But that’s not all: step out of your comfort zone, increase your focus (even if only while there), and much more.
Conferences may be more expensive and more time-consuming, but you get what you pay for.
Want to squeeze every ounce of benefit out of a conference? Get to work with cold email.
“Conferences are great because you get to hear and learn from all the industry influencers, but what’s even better is when you can start building a relationship with those same leaders just by sending a single email.” ~Sujan Patel
Much of the “hard” work happens before you go. You need to set yourself up for success by not leaving anything to chance by warming up a few “leads,” building a few bridges and mapping your plan of attack.
Make a list of the people going – both speakers and attendees – that you want to meet and connect with at the conference. Check the official speaker, exhibitor, and attendee list if one is available. Contact the conference organizer and ask for one if it’s not (the worse they can say is ‘no’).
Alternatively, you could turn to the conference app if it exists. Many of the larger events are increasingly releasing an app in the weeks prior. Check the website. If there is one, install it. They often allow for direct communication with speakers and attendees through the app.
Next, find (or create, if necessary) the conference hashtag. Use a tool like Narrow to create follow automation on the hashtag. With it, you can quickly find people talking and tweeting about the conference for your outreach, stay on their radar, and keep on top of relevant discussions.
No matter what tactic you use, generate a list of individuals you want to meet. Then reach out to them.
Once you have your list of names, unless you already have a means of communicating with them (via app, for example), you’ll need to track down their email address.
In a perfect world, it’ll be listed with their name, wherever you found it. If not, you’ll have to do some digging.
With the name and email address in hand, research them. What are their latest projects, recent awards, other industry recognition, recent publications, or personal achievements and milestones? You need to find enough to personalize each message you’re going to send.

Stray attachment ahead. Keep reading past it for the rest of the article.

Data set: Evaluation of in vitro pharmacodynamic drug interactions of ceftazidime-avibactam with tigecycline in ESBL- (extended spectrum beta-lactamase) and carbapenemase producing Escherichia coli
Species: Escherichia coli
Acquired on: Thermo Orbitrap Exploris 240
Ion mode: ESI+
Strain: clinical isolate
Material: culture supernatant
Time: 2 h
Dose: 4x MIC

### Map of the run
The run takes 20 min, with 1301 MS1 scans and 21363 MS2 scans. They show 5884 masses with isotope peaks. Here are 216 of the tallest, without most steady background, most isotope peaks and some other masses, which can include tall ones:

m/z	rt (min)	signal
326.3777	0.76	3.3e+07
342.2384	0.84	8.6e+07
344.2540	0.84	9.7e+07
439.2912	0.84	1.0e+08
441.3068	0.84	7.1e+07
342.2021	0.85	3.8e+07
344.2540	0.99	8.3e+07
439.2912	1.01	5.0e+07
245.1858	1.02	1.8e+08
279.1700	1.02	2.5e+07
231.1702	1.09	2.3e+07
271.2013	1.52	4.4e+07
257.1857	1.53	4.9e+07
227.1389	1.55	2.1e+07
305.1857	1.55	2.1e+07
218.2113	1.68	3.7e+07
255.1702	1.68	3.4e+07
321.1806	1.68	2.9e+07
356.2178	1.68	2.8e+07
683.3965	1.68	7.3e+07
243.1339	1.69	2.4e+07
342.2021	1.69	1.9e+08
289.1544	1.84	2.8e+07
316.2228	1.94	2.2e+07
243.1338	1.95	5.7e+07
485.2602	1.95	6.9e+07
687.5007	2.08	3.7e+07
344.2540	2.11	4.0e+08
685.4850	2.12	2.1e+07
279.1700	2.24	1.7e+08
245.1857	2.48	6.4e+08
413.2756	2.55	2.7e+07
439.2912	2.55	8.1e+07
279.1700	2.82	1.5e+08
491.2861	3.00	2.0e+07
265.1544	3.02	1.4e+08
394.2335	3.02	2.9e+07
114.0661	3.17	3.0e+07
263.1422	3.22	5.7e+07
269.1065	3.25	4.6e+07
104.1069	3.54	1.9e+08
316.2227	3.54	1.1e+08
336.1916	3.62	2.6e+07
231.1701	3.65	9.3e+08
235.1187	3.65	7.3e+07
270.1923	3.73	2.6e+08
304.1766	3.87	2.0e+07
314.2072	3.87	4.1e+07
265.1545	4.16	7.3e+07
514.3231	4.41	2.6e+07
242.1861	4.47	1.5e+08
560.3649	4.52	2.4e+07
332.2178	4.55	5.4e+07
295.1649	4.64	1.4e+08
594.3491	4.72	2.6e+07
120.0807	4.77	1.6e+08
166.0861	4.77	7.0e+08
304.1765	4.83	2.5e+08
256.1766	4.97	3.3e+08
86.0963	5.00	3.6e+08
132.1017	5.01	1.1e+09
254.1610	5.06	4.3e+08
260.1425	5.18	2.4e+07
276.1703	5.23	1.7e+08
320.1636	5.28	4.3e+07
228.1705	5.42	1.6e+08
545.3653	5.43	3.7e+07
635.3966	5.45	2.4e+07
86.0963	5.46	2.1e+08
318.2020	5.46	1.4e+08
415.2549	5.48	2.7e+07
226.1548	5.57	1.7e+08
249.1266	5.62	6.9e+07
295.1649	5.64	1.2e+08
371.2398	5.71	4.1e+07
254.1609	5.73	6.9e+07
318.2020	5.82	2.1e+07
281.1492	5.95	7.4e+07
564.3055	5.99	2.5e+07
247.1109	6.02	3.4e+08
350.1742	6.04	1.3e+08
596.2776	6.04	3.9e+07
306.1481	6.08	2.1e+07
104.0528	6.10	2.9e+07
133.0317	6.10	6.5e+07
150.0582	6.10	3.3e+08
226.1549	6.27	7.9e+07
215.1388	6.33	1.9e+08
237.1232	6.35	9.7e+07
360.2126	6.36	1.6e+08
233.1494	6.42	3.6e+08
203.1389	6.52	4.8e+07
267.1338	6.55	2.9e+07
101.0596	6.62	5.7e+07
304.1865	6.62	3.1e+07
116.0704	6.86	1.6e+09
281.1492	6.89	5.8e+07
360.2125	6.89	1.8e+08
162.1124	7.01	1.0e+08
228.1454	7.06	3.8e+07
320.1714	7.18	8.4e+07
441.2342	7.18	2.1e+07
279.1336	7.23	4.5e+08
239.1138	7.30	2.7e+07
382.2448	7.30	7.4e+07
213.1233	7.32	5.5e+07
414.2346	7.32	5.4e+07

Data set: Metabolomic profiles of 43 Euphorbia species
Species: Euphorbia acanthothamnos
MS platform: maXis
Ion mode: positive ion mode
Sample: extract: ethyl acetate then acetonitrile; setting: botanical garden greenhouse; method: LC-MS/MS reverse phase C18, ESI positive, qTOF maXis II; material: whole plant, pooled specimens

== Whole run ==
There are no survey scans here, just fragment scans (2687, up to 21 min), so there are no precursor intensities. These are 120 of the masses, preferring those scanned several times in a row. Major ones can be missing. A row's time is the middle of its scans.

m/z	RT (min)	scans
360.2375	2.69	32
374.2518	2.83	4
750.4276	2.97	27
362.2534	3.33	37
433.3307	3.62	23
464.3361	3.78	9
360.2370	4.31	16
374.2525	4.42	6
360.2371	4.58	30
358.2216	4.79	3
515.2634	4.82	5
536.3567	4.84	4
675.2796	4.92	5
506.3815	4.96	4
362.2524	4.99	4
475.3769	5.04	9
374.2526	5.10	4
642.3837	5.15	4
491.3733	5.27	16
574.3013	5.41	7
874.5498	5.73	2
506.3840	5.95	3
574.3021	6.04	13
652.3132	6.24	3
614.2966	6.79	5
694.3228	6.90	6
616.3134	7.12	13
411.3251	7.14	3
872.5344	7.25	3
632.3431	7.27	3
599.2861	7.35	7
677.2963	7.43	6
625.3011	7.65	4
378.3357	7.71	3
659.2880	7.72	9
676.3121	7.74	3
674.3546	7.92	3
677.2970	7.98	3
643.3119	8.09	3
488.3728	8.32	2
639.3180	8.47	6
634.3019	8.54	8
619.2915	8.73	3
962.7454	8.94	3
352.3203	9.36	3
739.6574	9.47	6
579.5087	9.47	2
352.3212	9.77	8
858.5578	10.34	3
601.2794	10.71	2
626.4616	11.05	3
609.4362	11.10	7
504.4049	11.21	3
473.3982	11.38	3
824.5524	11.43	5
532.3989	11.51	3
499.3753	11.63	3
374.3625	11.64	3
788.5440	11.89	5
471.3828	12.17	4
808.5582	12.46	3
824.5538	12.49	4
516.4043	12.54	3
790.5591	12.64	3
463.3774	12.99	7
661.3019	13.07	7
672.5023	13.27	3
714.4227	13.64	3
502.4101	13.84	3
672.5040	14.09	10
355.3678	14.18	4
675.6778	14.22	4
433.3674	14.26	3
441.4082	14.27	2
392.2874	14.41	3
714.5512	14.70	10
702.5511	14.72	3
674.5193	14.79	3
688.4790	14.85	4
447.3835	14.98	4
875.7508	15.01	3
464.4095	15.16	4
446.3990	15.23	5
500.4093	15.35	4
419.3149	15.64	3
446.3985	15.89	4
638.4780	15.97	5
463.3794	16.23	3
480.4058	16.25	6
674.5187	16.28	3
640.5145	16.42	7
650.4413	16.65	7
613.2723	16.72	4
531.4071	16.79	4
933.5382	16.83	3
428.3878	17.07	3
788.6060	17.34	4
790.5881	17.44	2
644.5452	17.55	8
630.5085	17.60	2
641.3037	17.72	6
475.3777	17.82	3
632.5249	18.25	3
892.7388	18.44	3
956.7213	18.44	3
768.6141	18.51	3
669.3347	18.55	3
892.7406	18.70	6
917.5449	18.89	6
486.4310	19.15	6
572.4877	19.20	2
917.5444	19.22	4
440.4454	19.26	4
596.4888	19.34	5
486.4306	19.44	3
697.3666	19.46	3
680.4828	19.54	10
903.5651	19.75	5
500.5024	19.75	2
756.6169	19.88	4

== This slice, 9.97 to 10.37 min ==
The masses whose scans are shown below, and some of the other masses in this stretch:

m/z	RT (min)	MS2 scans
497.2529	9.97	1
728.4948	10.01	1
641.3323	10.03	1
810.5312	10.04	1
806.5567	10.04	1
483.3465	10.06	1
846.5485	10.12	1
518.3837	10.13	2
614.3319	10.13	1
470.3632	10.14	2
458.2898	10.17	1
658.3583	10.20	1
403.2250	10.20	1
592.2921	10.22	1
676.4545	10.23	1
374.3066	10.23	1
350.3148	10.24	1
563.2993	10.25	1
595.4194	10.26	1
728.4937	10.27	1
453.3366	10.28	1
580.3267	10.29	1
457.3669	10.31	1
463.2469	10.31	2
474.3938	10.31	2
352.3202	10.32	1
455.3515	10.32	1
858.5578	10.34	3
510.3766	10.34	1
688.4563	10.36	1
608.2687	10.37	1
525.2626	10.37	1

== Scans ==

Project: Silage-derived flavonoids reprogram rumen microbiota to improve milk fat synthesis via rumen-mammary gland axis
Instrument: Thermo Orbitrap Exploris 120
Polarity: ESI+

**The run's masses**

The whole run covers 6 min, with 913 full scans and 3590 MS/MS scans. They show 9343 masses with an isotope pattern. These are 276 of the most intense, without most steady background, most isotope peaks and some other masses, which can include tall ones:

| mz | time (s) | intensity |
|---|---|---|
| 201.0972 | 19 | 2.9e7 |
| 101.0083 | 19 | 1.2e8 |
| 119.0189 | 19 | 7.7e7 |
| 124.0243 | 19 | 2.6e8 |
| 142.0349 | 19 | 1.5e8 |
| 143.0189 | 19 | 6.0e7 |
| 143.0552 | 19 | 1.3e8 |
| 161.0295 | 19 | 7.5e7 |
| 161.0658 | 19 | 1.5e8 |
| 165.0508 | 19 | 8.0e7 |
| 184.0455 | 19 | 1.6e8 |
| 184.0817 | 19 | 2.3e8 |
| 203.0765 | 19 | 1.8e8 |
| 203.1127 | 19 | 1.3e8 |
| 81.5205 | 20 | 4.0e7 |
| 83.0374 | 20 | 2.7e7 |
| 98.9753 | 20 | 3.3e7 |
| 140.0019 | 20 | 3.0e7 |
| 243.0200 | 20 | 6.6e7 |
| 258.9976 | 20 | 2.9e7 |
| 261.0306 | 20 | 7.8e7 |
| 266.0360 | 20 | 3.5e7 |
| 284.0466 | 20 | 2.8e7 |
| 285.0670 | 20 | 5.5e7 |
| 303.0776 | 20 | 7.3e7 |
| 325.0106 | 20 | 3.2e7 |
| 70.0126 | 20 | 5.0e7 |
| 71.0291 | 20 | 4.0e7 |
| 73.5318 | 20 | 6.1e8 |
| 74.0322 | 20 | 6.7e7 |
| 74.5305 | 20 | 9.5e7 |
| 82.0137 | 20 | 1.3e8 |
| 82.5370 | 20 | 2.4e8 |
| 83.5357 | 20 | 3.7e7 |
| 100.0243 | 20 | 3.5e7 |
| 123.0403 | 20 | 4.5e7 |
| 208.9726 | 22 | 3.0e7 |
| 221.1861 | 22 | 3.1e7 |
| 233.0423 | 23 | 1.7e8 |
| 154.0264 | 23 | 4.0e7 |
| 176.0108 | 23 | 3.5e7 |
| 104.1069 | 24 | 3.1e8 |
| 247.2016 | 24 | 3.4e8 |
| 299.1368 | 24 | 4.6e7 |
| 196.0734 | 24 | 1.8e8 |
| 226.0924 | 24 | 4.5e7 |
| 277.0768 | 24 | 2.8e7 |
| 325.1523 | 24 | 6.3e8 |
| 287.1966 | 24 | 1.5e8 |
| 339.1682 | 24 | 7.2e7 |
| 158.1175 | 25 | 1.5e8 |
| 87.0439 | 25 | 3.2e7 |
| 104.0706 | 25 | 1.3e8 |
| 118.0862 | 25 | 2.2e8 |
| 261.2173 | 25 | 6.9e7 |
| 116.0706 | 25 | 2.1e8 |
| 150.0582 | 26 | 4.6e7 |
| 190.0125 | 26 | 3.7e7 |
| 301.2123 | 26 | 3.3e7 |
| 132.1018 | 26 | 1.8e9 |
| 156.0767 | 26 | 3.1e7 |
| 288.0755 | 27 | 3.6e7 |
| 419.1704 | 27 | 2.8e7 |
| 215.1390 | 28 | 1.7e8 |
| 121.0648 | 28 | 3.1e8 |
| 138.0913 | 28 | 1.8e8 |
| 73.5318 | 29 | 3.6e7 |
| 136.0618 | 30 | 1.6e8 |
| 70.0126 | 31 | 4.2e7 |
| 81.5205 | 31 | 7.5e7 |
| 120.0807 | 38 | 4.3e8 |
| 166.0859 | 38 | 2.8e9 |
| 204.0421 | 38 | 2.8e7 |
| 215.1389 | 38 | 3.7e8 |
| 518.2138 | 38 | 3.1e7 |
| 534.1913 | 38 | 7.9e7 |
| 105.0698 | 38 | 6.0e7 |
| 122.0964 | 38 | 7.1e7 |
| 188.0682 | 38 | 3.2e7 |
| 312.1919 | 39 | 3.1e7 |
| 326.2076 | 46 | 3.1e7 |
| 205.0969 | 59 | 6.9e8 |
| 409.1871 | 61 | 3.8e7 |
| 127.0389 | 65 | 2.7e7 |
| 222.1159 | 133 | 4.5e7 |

Finally, reach out to them. Send a simple, brief, and personalized email message. It need not be any more complicated than this:
Hi [first name],
My name is [your name], and I’m attending the conference next weekend. I run a small digital marketing firm, so I’m really looking forward to your talk on [subject]. I read your recent blog series on X, and it really sparked a few ideas for my own business.
Anyways, I’m sure you’re busy getting ready, so I won’t take any more of your time. Perhaps I could buy you a quick cup of coffee after your session. I’d love to get your opinion on something.
It can be that simple. Obviously, adjust the template to fit you and your recipient. And never, ever lie about anything.
Keep it light, friendly, and easy.
“Coffee at the hotel bar is easier to agree to and faster than asking to buy them lunch or take them somewhere outside the conference. They might say ‘no thanks’ or ‘I’d love to, but I’m too busy’, but even if so, you’ve made a connection. You’re no longer a stranger.” ~Sujan Patel
Send your emails, and hope for replies. But – and this is the best part – even if you don’t hear from them, you’ve still set yourself up for success.